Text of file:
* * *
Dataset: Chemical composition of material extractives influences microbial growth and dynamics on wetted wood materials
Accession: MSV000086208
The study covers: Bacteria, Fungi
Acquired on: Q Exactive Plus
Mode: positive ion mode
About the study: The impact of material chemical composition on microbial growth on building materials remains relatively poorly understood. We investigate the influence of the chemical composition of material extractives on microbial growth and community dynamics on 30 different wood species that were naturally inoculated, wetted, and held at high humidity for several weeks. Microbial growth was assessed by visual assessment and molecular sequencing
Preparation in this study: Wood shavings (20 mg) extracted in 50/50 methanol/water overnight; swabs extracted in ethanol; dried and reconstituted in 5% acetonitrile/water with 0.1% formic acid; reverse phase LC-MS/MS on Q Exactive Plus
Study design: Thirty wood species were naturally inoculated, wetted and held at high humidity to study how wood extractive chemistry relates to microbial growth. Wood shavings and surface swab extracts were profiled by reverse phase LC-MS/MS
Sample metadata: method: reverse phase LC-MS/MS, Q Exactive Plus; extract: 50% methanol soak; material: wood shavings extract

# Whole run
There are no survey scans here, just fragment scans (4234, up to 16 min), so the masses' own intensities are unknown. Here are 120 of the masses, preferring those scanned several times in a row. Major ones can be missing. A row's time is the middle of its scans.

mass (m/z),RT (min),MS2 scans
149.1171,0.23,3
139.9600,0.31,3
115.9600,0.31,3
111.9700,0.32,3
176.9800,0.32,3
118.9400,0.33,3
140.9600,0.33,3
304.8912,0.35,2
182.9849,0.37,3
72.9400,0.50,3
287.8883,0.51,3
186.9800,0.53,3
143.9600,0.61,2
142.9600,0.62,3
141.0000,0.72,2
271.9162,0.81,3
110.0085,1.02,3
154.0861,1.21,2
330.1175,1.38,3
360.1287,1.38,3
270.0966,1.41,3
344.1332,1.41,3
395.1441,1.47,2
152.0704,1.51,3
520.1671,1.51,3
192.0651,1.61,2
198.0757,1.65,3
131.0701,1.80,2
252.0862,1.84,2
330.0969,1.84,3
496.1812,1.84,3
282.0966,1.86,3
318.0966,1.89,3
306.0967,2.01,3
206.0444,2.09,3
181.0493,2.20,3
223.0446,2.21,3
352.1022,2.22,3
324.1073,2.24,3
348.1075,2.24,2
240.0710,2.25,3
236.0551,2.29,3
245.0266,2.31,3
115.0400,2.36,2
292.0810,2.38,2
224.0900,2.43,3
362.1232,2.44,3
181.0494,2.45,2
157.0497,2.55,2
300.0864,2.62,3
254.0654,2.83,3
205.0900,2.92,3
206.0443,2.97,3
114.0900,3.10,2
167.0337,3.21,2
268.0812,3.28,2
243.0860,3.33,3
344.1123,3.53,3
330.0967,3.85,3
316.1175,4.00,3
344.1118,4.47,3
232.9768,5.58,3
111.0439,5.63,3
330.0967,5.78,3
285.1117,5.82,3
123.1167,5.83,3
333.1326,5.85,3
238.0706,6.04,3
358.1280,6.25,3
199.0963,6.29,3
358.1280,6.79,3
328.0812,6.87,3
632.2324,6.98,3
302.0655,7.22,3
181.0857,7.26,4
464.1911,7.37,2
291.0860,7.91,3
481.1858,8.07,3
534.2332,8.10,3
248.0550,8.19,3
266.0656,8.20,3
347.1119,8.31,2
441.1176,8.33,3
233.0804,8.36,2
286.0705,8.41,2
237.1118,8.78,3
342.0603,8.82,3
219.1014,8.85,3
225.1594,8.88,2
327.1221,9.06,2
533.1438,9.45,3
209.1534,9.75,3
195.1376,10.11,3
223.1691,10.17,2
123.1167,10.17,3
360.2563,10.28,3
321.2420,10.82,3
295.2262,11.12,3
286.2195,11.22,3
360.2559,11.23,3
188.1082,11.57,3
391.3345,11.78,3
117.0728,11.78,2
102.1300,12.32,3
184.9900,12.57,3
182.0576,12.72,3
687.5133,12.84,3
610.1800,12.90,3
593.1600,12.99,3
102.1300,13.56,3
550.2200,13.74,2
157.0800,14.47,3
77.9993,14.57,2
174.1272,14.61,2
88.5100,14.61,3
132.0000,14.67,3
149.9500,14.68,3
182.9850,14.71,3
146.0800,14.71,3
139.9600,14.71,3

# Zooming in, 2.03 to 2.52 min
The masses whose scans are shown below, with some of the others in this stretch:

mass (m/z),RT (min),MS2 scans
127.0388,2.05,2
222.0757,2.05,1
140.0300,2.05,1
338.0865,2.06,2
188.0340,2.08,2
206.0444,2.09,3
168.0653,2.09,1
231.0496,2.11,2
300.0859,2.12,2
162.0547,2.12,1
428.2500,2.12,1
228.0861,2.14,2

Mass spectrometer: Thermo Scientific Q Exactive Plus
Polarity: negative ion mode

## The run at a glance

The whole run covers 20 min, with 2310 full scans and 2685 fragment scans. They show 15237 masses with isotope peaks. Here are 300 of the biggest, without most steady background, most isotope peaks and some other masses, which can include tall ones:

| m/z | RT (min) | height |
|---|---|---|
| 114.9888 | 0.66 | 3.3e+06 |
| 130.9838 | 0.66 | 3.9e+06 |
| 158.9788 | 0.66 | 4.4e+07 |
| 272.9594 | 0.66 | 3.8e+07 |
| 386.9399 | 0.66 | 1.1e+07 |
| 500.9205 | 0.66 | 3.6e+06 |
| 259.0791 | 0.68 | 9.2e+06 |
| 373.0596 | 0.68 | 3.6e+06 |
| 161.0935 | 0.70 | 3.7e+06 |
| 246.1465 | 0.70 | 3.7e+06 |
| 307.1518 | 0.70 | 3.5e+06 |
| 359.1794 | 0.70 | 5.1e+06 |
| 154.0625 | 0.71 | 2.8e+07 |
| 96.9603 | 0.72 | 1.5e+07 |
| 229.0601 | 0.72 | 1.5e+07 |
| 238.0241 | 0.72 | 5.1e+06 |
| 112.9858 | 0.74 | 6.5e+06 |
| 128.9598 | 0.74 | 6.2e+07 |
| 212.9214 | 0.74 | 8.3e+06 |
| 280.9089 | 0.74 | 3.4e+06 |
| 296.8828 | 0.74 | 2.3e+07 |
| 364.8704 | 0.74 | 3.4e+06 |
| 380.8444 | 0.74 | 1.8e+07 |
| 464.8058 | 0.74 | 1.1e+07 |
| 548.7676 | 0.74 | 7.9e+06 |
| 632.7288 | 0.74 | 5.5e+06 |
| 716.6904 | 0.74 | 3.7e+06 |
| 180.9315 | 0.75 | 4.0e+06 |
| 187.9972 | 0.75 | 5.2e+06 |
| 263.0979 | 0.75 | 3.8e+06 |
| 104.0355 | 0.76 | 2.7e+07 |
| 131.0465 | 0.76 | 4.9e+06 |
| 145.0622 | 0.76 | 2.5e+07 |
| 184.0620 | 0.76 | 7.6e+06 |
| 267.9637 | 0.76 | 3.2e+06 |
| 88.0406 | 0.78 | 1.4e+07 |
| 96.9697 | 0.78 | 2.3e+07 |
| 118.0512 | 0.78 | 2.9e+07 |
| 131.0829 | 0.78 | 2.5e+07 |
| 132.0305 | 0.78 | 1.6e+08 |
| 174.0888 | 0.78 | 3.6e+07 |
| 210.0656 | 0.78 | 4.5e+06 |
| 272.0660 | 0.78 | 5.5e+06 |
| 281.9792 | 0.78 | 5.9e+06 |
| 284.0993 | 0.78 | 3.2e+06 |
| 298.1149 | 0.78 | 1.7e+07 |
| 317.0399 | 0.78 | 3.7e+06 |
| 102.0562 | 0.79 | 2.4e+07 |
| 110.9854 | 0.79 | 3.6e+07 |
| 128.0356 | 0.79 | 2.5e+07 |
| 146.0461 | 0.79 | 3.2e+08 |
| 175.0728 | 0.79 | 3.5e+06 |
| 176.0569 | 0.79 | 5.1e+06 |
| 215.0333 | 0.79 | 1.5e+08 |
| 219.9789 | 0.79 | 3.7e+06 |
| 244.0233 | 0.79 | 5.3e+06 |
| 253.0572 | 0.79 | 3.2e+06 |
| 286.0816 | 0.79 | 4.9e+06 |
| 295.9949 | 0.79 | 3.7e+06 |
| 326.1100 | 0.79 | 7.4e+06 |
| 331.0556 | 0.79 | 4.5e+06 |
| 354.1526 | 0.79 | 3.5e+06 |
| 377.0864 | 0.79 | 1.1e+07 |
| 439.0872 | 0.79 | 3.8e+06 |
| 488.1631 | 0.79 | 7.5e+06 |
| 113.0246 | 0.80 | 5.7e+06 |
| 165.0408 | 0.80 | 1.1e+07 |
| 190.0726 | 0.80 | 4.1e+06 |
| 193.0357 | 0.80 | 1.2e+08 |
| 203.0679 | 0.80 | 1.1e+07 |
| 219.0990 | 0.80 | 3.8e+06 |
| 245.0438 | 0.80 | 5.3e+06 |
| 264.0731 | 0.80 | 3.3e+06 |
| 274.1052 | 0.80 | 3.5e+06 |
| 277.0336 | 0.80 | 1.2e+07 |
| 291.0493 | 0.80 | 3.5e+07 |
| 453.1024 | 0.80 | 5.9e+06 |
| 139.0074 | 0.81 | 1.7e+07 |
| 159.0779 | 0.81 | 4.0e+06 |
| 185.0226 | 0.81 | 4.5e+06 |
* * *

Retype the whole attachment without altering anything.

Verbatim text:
Dataset: Chemical composition of material extractives influences microbial growth and dynamics on wetted wood materials
Accession: MSV000086208
The study covers: Bacteria, Fungi
Acquired on: Q Exactive Plus
Mode: positive ion mode
About the study: The impact of material chemical composition on microbial growth on building materials remains relatively poorly understood. We investigate the influence of the chemical composition of material extractives on microbial growth and community dynamics on 30 different wood species that were naturally inoculated, wetted, and held at high humidity for several weeks. Microbial growth was assessed by visual assessment and molecular sequencing
Preparation in this study: Wood shavings (20 mg) extracted in 50/50 methanol/water overnight; swabs extracted in ethanol; dried and reconstituted in 5% acetonitrile/water with 0.1% formic acid; reverse phase LC-MS/MS on Q Exactive Plus
Study design: Thirty wood species were naturally inoculated, wetted and held at high humidity to study how wood extractive chemistry relates to microbial growth. Wood shavings and surface swab extracts were profiled by reverse phase LC-MS/MS
Sample metadata: method: reverse phase LC-MS/MS, Q Exactive Plus; extract: 50% methanol soak; material: wood shavings extract

# Whole run
There are no survey scans here, just fragment scans (4234, up to 16 min), so the masses' own intensities are unknown. Here are 120 of the masses, preferring those scanned several times in a row. Major ones can be missing. A row's time is the middle of its scans.

mass (m/z),RT (min),MS2 scans
149.1171,0.23,3
139.9600,0.31,3
115.9600,0.31,3
111.9700,0.32,3
176.9800,0.32,3
118.9400,0.33,3
140.9600,0.33,3
304.8912,0.35,2
182.9849,0.37,3
72.9400,0.50,3
287.8883,0.51,3
186.9800,0.53,3
143.9600,0.61,2
142.9600,0.62,3
141.0000,0.72,2
271.9162,0.81,3
110.0085,1.02,3
154.0861,1.21,2
330.1175,1.38,3
360.1287,1.38,3
270.0966,1.41,3
344.1332,1.41,3
395.1441,1.47,2
152.0704,1.51,3
520.1671,1.51,3
192.0651,1.61,2
198.0757,1.65,3
131.0701,1.80,2
252.0862,1.84,2
330.0969,1.84,3
496.1812,1.84,3
282.0966,1.86,3
318.0966,1.89,3
306.0967,2.01,3
206.0444,2.09,3
181.0493,2.20,3
223.0446,2.21,3
352.1022,2.22,3
324.1073,2.24,3
348.1075,2.24,2
240.0710,2.25,3
236.0551,2.29,3
245.0266,2.31,3
115.0400,2.36,2
292.0810,2.38,2
224.0900,2.43,3
362.1232,2.44,3
181.0494,2.45,2
157.0497,2.55,2
300.0864,2.62,3
254.0654,2.83,3
205.0900,2.92,3
206.0443,2.97,3
114.0900,3.10,2
167.0337,3.21,2
268.0812,3.28,2
243.0860,3.33,3
344.1123,3.53,3
330.0967,3.85,3
316.1175,4.00,3
344.1118,4.47,3
232.9768,5.58,3
111.0439,5.63,3
330.0967,5.78,3
285.1117,5.82,3
123.1167,5.83,3
333.1326,5.85,3
238.0706,6.04,3
358.1280,6.25,3
199.0963,6.29,3
358.1280,6.79,3
328.0812,6.87,3
632.2324,6.98,3
302.0655,7.22,3
181.0857,7.26,4
464.1911,7.37,2
291.0860,7.91,3
481.1858,8.07,3
534.2332,8.10,3
248.0550,8.19,3
266.0656,8.20,3
347.1119,8.31,2
441.1176,8.33,3
233.0804,8.36,2
286.0705,8.41,2
237.1118,8.78,3
342.0603,8.82,3
219.1014,8.85,3
225.1594,8.88,2
327.1221,9.06,2
533.1438,9.45,3
209.1534,9.75,3
195.1376,10.11,3
223.1691,10.17,2
123.1167,10.17,3
360.2563,10.28,3
321.2420,10.82,3
295.2262,11.12,3
286.2195,11.22,3
360.2559,11.23,3
188.1082,11.57,3
391.3345,11.78,3
117.0728,11.78,2
102.1300,12.32,3
184.9900,12.57,3
182.0576,12.72,3
687.5133,12.84,3
610.1800,12.90,3
593.1600,12.99,3
102.1300,13.56,3
550.2200,13.74,2
157.0800,14.47,3
77.9993,14.57,2
174.1272,14.61,2
88.5100,14.61,3
132.0000,14.67,3
149.9500,14.68,3
182.9850,14.71,3
146.0800,14.71,3
139.9600,14.71,3

# Zooming in, 2.03 to 2.52 min
The masses whose scans are shown below, with some of the others in this stretch:

mass (m/z),RT (min),MS2 scans
127.0388,2.05,2
222.0757,2.05,1
140.0300,2.05,1
338.0865,2.06,2
188.0340,2.08,2
206.0444,2.09,3
168.0653,2.09,1
231.0496,2.11,2
300.0859,2.12,2
162.0547,2.12,1
428.2500,2.12,1
228.0861,2.14,2

Mass spectrometer: Thermo Scientific Q Exactive Plus
Polarity: negative ion mode

## The run at a glance

The whole run covers 20 min, with 2310 full scans and 2685 fragment scans. They show 15237 masses with isotope peaks. Here are 300 of the biggest, without most steady background, most isotope peaks and some other masses, which can include tall ones:

| m/z | RT (min) | height |
|---|---|---|
| 114.9888 | 0.66 | 3.3e+06 |
| 130.9838 | 0.66 | 3.9e+06 |
| 158.9788 | 0.66 | 4.4e+07 |
| 272.9594 | 0.66 | 3.8e+07 |
| 386.9399 | 0.66 | 1.1e+07 |
| 500.9205 | 0.66 | 3.6e+06 |
| 259.0791 | 0.68 | 9.2e+06 |
| 373.0596 | 0.68 | 3.6e+06 |
| 161.0935 | 0.70 | 3.7e+06 |
| 246.1465 | 0.70 | 3.7e+06 |
| 307.1518 | 0.70 | 3.5e+06 |
| 359.1794 | 0.70 | 5.1e+06 |
| 154.0625 | 0.71 | 2.8e+07 |
| 96.9603 | 0.72 | 1.5e+07 |
| 229.0601 | 0.72 | 1.5e+07 |
| 238.0241 | 0.72 | 5.1e+06 |
| 112.9858 | 0.74 | 6.5e+06 |
| 128.9598 | 0.74 | 6.2e+07 |
| 212.9214 | 0.74 | 8.3e+06 |
| 280.9089 | 0.74 | 3.4e+06 |
| 296.8828 | 0.74 | 2.3e+07 |
| 364.8704 | 0.74 | 3.4e+06 |
| 380.8444 | 0.74 | 1.8e+07 |
| 464.8058 | 0.74 | 1.1e+07 |
| 548.7676 | 0.74 | 7.9e+06 |
| 632.7288 | 0.74 | 5.5e+06 |
| 716.6904 | 0.74 | 3.7e+06 |
| 180.9315 | 0.75 | 4.0e+06 |
| 187.9972 | 0.75 | 5.2e+06 |
| 263.0979 | 0.75 | 3.8e+06 |
| 104.0355 | 0.76 | 2.7e+07 |
| 131.0465 | 0.76 | 4.9e+06 |
| 145.0622 | 0.76 | 2.5e+07 |
| 184.0620 | 0.76 | 7.6e+06 |
| 267.9637 | 0.76 | 3.2e+06 |
| 88.0406 | 0.78 | 1.4e+07 |
| 96.9697 | 0.78 | 2.3e+07 |
| 118.0512 | 0.78 | 2.9e+07 |
| 131.0829 | 0.78 | 2.5e+07 |
| 132.0305 | 0.78 | 1.6e+08 |
| 174.0888 | 0.78 | 3.6e+07 |
| 210.0656 | 0.78 | 4.5e+06 |
| 272.0660 | 0.78 | 5.5e+06 |
| 281.9792 | 0.78 | 5.9e+06 |
| 284.0993 | 0.78 | 3.2e+06 |
| 298.1149 | 0.78 | 1.7e+07 |
| 317.0399 | 0.78 | 3.7e+06 |
| 102.0562 | 0.79 | 2.4e+07 |
| 110.9854 | 0.79 | 3.6e+07 |
| 128.0356 | 0.79 | 2.5e+07 |
| 146.0461 | 0.79 | 3.2e+08 |
| 175.0728 | 0.79 | 3.5e+06 |
| 176.0569 | 0.79 | 5.1e+06 |
| 215.0333 | 0.79 | 1.5e+08 |
| 219.9789 | 0.79 | 3.7e+06 |
| 244.0233 | 0.79 | 5.3e+06 |
| 253.0572 | 0.79 | 3.2e+06 |
| 286.0816 | 0.79 | 4.9e+06 |
| 295.9949 | 0.79 | 3.7e+06 |
| 326.1100 | 0.79 | 7.4e+06 |
| 331.0556 | 0.79 | 4.5e+06 |
| 354.1526 | 0.79 | 3.5e+06 |
| 377.0864 | 0.79 | 1.1e+07 |
| 439.0872 | 0.79 | 3.8e+06 |
| 488.1631 | 0.79 | 7.5e+06 |
| 113.0246 | 0.80 | 5.7e+06 |
| 165.0408 | 0.80 | 1.1e+07 |
| 190.0726 | 0.80 | 4.1e+06 |
| 193.0357 | 0.80 | 1.2e+08 |
| 203.0679 | 0.80 | 1.1e+07 |
| 219.0990 | 0.80 | 3.8e+06 |
| 245.0438 | 0.80 | 5.3e+06 |
| 264.0731 | 0.80 | 3.3e+06 |
| 274.1052 | 0.80 | 3.5e+06 |
| 277.0336 | 0.80 | 1.2e+07 |
| 291.0493 | 0.80 | 3.5e+07 |
| 453.1024 | 0.80 | 5.9e+06 |
| 139.0074 | 0.81 | 1.7e+07 |
| 159.0779 | 0.81 | 4.0e+06 |
| 185.0226 | 0.81 | 4.5e+06 |